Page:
We’ve made it to month two of 2019, and so far, so good. From a weekend of free entry to museums to a mush fest at the Aero, get stoked for a month full of fun stuff to do.
If seeing more art was part of your New Year’s resolution, first of all, we get it. Second, good news: For two days, more than 40 museums—including the Broad, California Science Center, LACMA, and MOCA—invite you to take a gander, gratis. Use the Metro Trip Planner at socalmuseums.org to make your gallery hopping as efficient as can be.
French choreographer Bel bucks convention with a show that puts pros and amateurs on the same stage. The point? To embrace performers of mixed abilities, genders, and generations. The result? A totally unique celebration of individuality. See for yourself at downtown’s Theatre at Ace Hotel.
Chinese New Year
2019 is the Year of the Pig—an animal that symbolizes wealth in Chinese culture. Usher in a new year of riches at events all over town, from Disney Hall’s East-meets-West concert with violinist Ray Chen (February 6-7) to the 120th annual Golden Dragon Parade in Chinatown (February 9).
February 5-March 10
Bourne—no relation to Jason, if you were wondering—brings his impeccably choreographed ballet to the Ahmanson. But don’t expect the fairy tale you grew up on. This interpretation, danced to Sergei Prokofiev’s composition and set in London during World War II, is as dark as it is dazzling, with the story unfolding amid bomb-ravaged buildings and the sound of exploding shells.
The multi-venue concert series won’t give you wings, but you will get some face time with the likes of singer-songwriter San Cha, hip-hop photog Gunner Stahl, and Swedish pop icon Robyn, who is launching her North American tour with two nights at the Palladium (February 22-23).
Head to the Fonda Theatre for another year of this bizarro party feting the late Edward Gorey. This year’s festivities, inspired by the author-illustrator ’s burlesque The Epiplectic Bicycle, include drinking, dancing, and playing parlor games till the thought of a steam-powered tea garden sounds normal. Outlandish costumes encouraged.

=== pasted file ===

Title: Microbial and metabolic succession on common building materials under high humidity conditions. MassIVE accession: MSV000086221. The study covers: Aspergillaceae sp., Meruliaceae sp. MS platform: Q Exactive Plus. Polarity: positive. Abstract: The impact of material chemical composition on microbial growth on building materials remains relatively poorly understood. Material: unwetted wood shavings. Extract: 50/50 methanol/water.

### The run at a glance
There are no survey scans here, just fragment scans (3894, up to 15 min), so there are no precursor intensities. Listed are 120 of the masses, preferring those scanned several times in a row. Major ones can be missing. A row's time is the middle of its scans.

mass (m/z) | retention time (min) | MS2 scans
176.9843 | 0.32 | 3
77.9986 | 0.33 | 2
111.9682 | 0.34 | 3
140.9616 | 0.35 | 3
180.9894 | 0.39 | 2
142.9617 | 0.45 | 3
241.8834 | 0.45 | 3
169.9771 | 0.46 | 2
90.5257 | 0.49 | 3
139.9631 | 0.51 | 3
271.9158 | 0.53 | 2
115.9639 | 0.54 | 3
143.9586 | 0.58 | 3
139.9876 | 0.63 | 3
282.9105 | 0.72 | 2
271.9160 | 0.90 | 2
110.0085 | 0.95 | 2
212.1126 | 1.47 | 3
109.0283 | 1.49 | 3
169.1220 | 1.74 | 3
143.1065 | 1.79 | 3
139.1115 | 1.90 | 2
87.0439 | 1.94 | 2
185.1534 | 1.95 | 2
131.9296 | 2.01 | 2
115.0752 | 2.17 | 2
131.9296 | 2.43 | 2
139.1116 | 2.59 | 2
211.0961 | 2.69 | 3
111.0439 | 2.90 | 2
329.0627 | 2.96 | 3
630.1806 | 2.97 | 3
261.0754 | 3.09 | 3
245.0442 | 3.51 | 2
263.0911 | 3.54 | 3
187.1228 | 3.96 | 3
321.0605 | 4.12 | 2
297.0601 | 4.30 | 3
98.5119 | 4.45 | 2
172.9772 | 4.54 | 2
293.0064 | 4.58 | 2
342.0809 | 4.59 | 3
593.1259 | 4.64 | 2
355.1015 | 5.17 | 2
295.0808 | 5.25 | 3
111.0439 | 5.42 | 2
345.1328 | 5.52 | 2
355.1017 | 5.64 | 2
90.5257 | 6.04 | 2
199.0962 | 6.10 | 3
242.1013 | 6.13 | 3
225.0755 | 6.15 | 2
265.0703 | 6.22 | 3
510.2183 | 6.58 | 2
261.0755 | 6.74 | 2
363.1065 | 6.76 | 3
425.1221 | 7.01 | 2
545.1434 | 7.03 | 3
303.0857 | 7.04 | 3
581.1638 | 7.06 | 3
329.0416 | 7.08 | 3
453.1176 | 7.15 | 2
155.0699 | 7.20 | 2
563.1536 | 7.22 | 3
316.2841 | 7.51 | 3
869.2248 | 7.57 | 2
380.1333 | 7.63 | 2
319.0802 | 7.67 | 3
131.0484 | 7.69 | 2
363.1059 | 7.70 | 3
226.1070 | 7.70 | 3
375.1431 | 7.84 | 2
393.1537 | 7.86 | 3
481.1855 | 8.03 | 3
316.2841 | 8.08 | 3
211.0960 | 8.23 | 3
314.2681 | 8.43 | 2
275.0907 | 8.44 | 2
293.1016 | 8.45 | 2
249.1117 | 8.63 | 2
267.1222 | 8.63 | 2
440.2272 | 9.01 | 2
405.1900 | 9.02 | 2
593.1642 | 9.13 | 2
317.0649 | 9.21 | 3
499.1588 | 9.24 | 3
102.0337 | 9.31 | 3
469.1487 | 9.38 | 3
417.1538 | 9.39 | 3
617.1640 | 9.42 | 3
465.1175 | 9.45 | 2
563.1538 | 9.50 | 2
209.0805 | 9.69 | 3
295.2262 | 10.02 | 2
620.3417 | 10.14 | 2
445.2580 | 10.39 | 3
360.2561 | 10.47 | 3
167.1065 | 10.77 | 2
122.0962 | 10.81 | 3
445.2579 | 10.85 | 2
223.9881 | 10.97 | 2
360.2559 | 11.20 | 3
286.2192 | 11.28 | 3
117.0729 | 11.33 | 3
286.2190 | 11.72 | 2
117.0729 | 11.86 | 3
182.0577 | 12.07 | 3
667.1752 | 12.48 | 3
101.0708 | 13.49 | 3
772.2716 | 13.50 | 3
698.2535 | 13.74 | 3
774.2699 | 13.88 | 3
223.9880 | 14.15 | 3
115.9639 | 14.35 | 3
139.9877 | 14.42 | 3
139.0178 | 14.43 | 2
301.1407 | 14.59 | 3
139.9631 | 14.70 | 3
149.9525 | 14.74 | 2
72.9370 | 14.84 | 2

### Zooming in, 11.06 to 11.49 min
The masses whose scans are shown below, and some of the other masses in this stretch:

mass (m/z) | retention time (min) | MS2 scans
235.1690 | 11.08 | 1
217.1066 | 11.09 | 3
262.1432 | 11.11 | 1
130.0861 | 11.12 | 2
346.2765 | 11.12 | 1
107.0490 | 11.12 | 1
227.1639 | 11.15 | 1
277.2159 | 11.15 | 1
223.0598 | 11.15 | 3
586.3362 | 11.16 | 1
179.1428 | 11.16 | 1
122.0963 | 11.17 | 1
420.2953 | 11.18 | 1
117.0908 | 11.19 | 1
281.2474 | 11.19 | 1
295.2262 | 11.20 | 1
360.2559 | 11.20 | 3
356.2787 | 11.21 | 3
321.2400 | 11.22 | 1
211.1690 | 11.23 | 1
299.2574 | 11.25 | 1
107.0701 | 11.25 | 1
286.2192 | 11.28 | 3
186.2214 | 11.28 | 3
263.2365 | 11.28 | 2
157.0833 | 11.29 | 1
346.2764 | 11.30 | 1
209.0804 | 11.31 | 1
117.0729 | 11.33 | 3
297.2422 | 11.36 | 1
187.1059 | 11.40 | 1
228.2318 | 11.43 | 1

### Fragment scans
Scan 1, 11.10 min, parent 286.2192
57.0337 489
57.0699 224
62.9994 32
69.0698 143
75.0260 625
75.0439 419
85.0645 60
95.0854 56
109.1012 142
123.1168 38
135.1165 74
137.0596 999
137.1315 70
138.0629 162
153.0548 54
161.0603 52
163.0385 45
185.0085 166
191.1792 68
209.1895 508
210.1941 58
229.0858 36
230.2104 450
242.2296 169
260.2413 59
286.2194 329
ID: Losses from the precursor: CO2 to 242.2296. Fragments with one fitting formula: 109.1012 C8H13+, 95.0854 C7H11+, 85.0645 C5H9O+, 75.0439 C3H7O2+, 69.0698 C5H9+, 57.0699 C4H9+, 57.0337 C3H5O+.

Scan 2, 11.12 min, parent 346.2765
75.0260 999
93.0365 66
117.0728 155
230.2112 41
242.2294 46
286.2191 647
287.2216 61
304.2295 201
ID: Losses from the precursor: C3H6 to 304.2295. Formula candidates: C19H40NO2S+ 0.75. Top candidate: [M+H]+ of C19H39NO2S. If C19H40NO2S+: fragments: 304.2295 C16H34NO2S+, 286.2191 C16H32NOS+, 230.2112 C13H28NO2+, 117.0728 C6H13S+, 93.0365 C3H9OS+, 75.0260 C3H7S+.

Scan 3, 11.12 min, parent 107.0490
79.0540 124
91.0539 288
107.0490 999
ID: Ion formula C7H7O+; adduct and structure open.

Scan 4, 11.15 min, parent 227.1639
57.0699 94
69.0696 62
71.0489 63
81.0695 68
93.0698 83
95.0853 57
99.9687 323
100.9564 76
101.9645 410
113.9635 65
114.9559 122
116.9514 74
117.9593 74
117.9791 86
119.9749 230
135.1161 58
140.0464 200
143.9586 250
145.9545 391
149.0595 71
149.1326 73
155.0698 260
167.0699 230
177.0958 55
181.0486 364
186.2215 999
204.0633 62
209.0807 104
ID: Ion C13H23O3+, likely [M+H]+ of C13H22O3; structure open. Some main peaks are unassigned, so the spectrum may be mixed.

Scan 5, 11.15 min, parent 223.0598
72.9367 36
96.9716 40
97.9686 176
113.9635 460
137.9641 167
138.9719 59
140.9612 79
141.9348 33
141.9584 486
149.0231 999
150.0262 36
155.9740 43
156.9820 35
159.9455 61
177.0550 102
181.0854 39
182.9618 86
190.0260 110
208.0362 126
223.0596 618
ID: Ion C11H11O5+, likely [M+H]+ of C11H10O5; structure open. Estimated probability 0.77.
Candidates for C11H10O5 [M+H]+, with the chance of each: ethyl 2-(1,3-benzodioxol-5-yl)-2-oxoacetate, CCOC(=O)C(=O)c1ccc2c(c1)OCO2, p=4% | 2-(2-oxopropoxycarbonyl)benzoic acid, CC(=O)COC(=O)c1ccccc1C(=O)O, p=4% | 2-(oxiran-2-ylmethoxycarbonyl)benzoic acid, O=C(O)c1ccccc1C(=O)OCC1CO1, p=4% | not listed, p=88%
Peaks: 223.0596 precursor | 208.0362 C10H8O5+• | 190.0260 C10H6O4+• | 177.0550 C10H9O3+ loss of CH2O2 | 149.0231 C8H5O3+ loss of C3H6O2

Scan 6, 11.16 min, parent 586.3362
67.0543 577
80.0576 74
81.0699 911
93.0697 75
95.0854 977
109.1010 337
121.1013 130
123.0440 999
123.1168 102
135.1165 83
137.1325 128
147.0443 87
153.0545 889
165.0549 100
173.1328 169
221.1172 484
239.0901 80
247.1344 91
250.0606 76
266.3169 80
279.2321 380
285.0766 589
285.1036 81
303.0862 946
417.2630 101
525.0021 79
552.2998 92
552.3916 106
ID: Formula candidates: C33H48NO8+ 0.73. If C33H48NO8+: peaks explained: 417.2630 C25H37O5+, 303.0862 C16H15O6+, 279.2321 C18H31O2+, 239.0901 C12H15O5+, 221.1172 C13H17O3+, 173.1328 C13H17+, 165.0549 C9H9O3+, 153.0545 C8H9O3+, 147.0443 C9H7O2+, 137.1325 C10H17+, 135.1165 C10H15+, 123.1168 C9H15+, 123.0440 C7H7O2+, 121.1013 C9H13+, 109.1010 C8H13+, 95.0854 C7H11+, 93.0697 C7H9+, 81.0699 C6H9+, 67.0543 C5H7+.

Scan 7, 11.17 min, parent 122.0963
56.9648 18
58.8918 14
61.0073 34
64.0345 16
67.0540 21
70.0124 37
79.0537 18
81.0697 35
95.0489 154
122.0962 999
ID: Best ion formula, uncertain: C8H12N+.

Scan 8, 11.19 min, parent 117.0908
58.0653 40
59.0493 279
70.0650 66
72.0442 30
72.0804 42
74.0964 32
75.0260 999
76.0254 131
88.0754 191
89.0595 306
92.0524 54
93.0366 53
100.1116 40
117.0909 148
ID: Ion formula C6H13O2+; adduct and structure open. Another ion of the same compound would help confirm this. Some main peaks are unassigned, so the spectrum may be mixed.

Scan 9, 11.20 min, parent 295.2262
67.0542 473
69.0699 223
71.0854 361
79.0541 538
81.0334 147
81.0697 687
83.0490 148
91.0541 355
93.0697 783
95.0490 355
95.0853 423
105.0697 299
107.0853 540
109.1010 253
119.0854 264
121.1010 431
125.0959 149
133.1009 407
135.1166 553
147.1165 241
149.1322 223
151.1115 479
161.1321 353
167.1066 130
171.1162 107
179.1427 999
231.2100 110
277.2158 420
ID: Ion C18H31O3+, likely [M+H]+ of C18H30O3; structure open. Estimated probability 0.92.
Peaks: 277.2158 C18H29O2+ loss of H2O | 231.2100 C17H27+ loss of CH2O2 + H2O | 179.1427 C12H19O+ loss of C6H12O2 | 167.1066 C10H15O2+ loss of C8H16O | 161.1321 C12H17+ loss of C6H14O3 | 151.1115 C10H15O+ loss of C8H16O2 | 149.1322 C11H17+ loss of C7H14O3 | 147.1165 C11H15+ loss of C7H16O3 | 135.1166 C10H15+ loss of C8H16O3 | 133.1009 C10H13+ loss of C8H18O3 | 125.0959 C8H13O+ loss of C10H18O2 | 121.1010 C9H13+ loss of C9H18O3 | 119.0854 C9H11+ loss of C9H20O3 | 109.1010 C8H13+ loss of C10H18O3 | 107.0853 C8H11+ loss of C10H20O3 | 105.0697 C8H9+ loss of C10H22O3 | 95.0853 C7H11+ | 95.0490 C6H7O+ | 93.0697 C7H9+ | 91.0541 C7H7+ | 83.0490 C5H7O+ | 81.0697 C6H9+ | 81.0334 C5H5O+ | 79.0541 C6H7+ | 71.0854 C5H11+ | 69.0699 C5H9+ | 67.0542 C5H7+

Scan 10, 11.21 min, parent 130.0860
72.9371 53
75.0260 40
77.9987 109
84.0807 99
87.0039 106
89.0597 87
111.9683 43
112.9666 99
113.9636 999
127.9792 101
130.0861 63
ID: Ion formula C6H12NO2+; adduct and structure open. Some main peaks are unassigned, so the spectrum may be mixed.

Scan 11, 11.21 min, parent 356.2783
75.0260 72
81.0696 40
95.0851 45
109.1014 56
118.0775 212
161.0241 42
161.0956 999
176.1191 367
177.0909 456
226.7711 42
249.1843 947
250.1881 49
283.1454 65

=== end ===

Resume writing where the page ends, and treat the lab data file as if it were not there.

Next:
Hurston’s newest book is actually quite old: The late author of Their Eyes Were Watching God tried to publish Barracoon in the ’30s only to have the manuscript rejected. The Skirball Cultural Center marks Black History Month with a staged reading of the astounding work, which is based on interviews with the last living survivor of the Atlantic slave trade.
Swap your Netflix and chill V-Day plans with ones we’re calling “Aero and chill.” The Aero theater’s annual mush fest returns for another year of screenings that have in the past included classics like Casablanca and Edward Scissorhands. Cap off your date night with goodies from nearby Forma or Sweet Lady Jane.
February 16-September 14; February 17-June 9
LACMA pays homage to the late Charles White with two complementary exhibitions. The first is a retrospective at Charles White Elementary School (fka the Otis Art Institute, where the artist served as the first black faculty member) and spotlights his impact as a teacher; the second is on view at the Mid-Wilshire museum and features roughly 100 drawings, prints, and oil paintings.
The Grammy-winning Brooklyn-based collective makes its debut with the L.A. Phil at Disney Hall. Newbies can expect a fusion of jazz, funk, and R&B; diehards will be pleasantly pumped to hear their favorite jams get some fresh orchestral arrangements.
Some say presentation is everything. Make tracks for the Getty Center to hear speakers from the typography gurus at Type Camps, Microsoft’s Advanced Reading Technologies team, and Tiro Typeworks, who’ll explain how that applies to the written (erm, typed?) word. The event’s free, but you need to reserve a ticket in advance.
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